The whole concept of having two different authors handle the same fantasy world is a really intriguing one! I have never heard of this type of thing before! I wonder if they’ve done this type of thing with other fantasy and/or science fiction worlds.
The plot of this novel, as well as the one written by Tchaikovsky, sounds absolutely AWESOME! I’m adding both of these books to my Goodreads shelves!
Thanks for your insightful review!! HUGS!! ❤ 🙂
Thank you for your kind comments, Maria:). I’m glad you found this concept exciting – I think it’s a great idea, but I’m aware a number of readers seem a tad flummoxed by it.
I would love to hear what you think of the books – I’m hoping the series is sufficiently successful that there are more books in this world, which I love…
Glad to see such a positive review. I have a copy of this but when I first picked it up it didn’t really win me over so I put it down (just for a while) to regroup. Perhaps it’s the difference in style. I do intend to return to it though.
Yes… I did wonder if the publishers insisted on a recap of the world at the start as it is a bit info-heavy and she does have a denser writing style anyway. But I really would like your opinion on this one:)
Interesting that a different author wrote the next book in the series. I’m glad it still worked so well for you, even with the author switch.
I really enjoyed seeing how each author used the same characters and setting to provide quite different aspects to their quests.
I’m not familiar with Justina Robson’s writing but I’m glad the book worked out for you! I still have to read my (overdue) arc for Redemption’s Blade, but your review makes me super eager to dive into the series. And I REALLY like the sound of the Bride and Kula’s relationship–you know how much I crave parent-child relationships in fantasy! 😀
Yes – it’s the aspect of the parent-child relationship that really does make this one stand out, I think:)
Adding this one to the goodreads. 🙂 I never really thought about different writers approaching the same universe in their own unique writing styles…I suppose this is how Bo’s felt reading James Bond novels by different authors. There’s “staying true” to the materials, but then one must stay true to one’s own voice, too…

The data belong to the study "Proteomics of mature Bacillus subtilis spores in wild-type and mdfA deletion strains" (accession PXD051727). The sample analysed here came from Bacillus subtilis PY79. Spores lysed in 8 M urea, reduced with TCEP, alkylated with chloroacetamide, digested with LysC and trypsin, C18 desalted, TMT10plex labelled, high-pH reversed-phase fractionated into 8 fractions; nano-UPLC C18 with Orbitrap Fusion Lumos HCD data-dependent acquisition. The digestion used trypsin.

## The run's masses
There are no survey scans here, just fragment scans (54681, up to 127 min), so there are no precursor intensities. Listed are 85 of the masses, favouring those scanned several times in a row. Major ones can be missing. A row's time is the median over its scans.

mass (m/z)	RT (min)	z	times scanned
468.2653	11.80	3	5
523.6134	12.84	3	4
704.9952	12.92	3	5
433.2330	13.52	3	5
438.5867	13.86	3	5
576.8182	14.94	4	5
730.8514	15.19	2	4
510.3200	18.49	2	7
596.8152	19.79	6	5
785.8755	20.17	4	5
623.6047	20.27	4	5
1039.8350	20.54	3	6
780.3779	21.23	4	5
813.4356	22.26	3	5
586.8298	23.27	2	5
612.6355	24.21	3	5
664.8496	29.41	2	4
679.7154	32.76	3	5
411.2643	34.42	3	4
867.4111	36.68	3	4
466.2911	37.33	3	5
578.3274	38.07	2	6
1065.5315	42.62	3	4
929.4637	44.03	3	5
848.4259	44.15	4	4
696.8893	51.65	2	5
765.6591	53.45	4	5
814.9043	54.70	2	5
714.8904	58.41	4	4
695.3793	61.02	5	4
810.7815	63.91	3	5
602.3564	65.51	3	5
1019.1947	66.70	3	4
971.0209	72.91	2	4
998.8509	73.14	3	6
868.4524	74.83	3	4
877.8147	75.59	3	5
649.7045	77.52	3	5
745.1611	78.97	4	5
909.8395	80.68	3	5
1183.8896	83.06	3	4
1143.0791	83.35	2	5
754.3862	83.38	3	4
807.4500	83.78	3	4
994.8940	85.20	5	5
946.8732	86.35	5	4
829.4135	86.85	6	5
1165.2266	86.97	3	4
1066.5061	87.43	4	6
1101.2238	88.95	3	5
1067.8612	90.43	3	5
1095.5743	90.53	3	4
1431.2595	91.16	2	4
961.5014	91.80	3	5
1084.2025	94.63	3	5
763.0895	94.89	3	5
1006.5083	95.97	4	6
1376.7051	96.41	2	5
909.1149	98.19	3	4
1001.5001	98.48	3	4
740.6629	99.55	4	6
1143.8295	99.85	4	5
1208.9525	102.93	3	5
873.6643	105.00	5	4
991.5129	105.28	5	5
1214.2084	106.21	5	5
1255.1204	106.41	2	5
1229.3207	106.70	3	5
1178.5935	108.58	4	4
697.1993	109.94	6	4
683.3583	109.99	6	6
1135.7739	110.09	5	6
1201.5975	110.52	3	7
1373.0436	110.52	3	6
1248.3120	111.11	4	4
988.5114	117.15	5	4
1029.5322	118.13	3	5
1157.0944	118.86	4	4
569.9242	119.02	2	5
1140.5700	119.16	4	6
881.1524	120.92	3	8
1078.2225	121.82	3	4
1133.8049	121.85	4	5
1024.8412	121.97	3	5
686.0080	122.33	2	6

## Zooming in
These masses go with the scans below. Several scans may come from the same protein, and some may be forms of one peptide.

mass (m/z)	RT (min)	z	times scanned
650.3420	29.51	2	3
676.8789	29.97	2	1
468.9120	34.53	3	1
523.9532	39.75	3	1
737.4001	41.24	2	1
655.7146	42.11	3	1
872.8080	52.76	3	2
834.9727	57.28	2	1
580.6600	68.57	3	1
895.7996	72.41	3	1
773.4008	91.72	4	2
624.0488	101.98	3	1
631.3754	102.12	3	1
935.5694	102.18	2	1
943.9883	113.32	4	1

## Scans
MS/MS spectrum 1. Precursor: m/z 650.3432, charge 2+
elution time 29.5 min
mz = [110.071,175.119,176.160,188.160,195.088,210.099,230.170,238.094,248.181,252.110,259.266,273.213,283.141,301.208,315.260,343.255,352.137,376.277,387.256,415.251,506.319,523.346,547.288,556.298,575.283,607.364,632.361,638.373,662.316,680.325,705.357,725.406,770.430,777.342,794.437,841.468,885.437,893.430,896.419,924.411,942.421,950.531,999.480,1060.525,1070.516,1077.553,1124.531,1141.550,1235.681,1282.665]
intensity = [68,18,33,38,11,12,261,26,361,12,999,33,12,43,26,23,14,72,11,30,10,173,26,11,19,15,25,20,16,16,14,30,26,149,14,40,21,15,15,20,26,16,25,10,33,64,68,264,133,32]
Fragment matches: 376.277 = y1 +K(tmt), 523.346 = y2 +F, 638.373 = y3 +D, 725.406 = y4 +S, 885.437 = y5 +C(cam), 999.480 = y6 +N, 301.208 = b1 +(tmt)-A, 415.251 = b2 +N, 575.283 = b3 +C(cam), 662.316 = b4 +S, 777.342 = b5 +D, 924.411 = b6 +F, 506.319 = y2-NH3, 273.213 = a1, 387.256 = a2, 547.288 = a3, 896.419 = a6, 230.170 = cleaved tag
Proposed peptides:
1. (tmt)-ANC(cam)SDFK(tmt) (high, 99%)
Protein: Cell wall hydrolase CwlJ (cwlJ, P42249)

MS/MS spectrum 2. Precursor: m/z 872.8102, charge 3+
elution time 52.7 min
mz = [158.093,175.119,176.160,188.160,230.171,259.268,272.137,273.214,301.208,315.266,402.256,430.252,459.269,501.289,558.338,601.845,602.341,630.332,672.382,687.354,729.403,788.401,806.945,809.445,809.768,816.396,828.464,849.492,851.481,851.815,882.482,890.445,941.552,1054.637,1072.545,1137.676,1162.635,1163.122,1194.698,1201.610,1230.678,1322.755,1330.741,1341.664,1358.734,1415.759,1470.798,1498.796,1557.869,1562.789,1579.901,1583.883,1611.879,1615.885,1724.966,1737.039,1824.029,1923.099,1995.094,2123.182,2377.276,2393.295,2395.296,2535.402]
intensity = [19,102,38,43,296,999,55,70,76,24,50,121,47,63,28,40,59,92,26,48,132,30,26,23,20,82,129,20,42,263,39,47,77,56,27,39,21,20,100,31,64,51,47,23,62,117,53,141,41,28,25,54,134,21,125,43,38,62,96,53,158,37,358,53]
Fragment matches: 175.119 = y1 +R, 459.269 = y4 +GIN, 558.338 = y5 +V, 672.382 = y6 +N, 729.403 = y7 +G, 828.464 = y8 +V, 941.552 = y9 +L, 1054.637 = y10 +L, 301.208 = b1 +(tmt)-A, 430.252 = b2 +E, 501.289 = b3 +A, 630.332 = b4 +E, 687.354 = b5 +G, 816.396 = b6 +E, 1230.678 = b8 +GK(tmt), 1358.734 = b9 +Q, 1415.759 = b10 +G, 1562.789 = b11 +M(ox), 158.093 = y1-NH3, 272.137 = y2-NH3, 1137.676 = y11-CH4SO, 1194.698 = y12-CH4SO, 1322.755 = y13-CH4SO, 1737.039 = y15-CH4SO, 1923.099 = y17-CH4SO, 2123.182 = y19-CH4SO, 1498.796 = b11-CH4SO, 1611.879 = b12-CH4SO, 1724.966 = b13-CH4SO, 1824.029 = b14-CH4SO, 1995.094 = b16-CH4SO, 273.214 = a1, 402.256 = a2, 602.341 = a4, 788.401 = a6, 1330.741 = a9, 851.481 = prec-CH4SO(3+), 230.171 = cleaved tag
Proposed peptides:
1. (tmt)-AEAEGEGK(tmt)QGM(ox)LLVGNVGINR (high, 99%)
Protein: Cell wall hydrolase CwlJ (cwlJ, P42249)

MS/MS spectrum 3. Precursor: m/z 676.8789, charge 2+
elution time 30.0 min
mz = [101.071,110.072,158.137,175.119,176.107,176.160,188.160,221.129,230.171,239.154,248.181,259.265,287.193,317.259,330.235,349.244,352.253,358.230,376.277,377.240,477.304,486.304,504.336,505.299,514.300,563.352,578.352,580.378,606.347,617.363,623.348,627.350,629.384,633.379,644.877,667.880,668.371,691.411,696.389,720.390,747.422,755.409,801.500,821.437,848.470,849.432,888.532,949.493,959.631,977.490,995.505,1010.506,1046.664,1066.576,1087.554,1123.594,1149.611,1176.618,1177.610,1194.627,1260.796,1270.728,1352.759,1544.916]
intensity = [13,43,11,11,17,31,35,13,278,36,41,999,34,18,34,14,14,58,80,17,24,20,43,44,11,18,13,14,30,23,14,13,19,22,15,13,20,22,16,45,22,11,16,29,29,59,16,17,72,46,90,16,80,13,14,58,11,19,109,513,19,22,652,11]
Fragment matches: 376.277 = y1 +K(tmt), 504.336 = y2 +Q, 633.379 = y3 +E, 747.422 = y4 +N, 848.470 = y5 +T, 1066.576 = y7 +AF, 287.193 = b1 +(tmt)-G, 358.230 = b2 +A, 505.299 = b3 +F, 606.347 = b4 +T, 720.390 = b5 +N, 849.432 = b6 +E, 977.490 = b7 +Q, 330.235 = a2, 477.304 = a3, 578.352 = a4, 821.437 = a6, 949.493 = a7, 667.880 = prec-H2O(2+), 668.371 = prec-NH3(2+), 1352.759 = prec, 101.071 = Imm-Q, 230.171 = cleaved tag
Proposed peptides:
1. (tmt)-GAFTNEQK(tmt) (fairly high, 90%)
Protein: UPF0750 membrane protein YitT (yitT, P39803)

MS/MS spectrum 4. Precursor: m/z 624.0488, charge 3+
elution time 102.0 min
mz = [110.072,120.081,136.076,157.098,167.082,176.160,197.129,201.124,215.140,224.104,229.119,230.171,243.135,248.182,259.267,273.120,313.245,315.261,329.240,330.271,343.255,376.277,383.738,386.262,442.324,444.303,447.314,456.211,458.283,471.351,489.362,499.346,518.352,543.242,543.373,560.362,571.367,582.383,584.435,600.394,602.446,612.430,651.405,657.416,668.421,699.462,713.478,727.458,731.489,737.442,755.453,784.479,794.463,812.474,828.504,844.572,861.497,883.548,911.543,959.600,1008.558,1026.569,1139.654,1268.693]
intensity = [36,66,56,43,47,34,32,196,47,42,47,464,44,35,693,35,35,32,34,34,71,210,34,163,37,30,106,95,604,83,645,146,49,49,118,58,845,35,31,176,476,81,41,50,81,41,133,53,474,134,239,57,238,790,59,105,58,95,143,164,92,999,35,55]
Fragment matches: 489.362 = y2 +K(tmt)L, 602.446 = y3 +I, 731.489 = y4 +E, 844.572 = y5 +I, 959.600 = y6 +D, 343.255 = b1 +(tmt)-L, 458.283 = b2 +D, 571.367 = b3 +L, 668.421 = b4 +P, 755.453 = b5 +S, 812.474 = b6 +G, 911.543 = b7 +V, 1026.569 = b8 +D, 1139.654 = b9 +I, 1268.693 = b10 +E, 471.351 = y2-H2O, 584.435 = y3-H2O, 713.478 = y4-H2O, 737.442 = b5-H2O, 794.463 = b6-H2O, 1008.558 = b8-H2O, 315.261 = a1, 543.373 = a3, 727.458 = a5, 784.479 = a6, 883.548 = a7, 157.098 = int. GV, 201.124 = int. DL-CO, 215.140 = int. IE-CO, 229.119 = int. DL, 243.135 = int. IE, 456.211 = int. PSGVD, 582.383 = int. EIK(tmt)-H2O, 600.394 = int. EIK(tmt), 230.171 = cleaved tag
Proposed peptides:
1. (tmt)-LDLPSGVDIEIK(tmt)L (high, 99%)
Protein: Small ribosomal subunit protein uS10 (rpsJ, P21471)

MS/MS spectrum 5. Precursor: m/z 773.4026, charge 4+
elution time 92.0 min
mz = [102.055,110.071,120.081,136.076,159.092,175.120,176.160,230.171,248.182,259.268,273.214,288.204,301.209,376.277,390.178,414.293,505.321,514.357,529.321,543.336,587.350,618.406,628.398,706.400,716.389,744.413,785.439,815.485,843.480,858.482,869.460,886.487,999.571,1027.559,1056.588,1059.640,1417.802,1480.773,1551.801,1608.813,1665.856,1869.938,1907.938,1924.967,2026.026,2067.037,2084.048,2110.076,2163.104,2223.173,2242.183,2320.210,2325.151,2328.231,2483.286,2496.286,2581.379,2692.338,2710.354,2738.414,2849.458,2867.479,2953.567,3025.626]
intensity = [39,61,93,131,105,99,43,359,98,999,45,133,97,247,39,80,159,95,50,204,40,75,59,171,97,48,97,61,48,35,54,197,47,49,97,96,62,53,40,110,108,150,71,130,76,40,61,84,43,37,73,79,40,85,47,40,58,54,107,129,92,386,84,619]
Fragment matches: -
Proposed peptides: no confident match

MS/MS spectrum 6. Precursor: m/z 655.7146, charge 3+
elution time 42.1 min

Yes! And I think this is fascinating – I really like how each writer values different aspects of the world. Adrian was far more interested in the mindset of the warrior woman suffering a fair dose of survivor’s guilt, while Justine was clearly more intrigued by the relationship between the unique, adrift little girl and the created woman with fearsome powers…
Oh how cool! I didn’t think of that kind of differentiation. I often think the broader strokes–one’s more keen on the world, while one’s more keen on the action, for instance. How fascinating that even the characters themselves have that slight alteration! Reminds me of Howl’s Moving Castle, and how the anime film differs so greatly from the book yet contains many of the same elements of story…
Yes – it’s always interesting to see how a straight novel morphs once it transforms into a different medium…
I’m not usually enthusiastic about sequels, but this one sounds really good. Great review!
Thank you Rae – as you know, I have a real weakness for book series and this one is a cracker:)
Now that’s unusual – a sequel written by another author. I’ll try remember about this one when I get around to Tchaikovsky again.
Yes – I think this is an awesome idea that works out really well. I hope the series continues with other authors, too…
That would be interesting to see – and I’m sure you’ll write reviews in due time :).
I certainly will – if they hurry up and write them!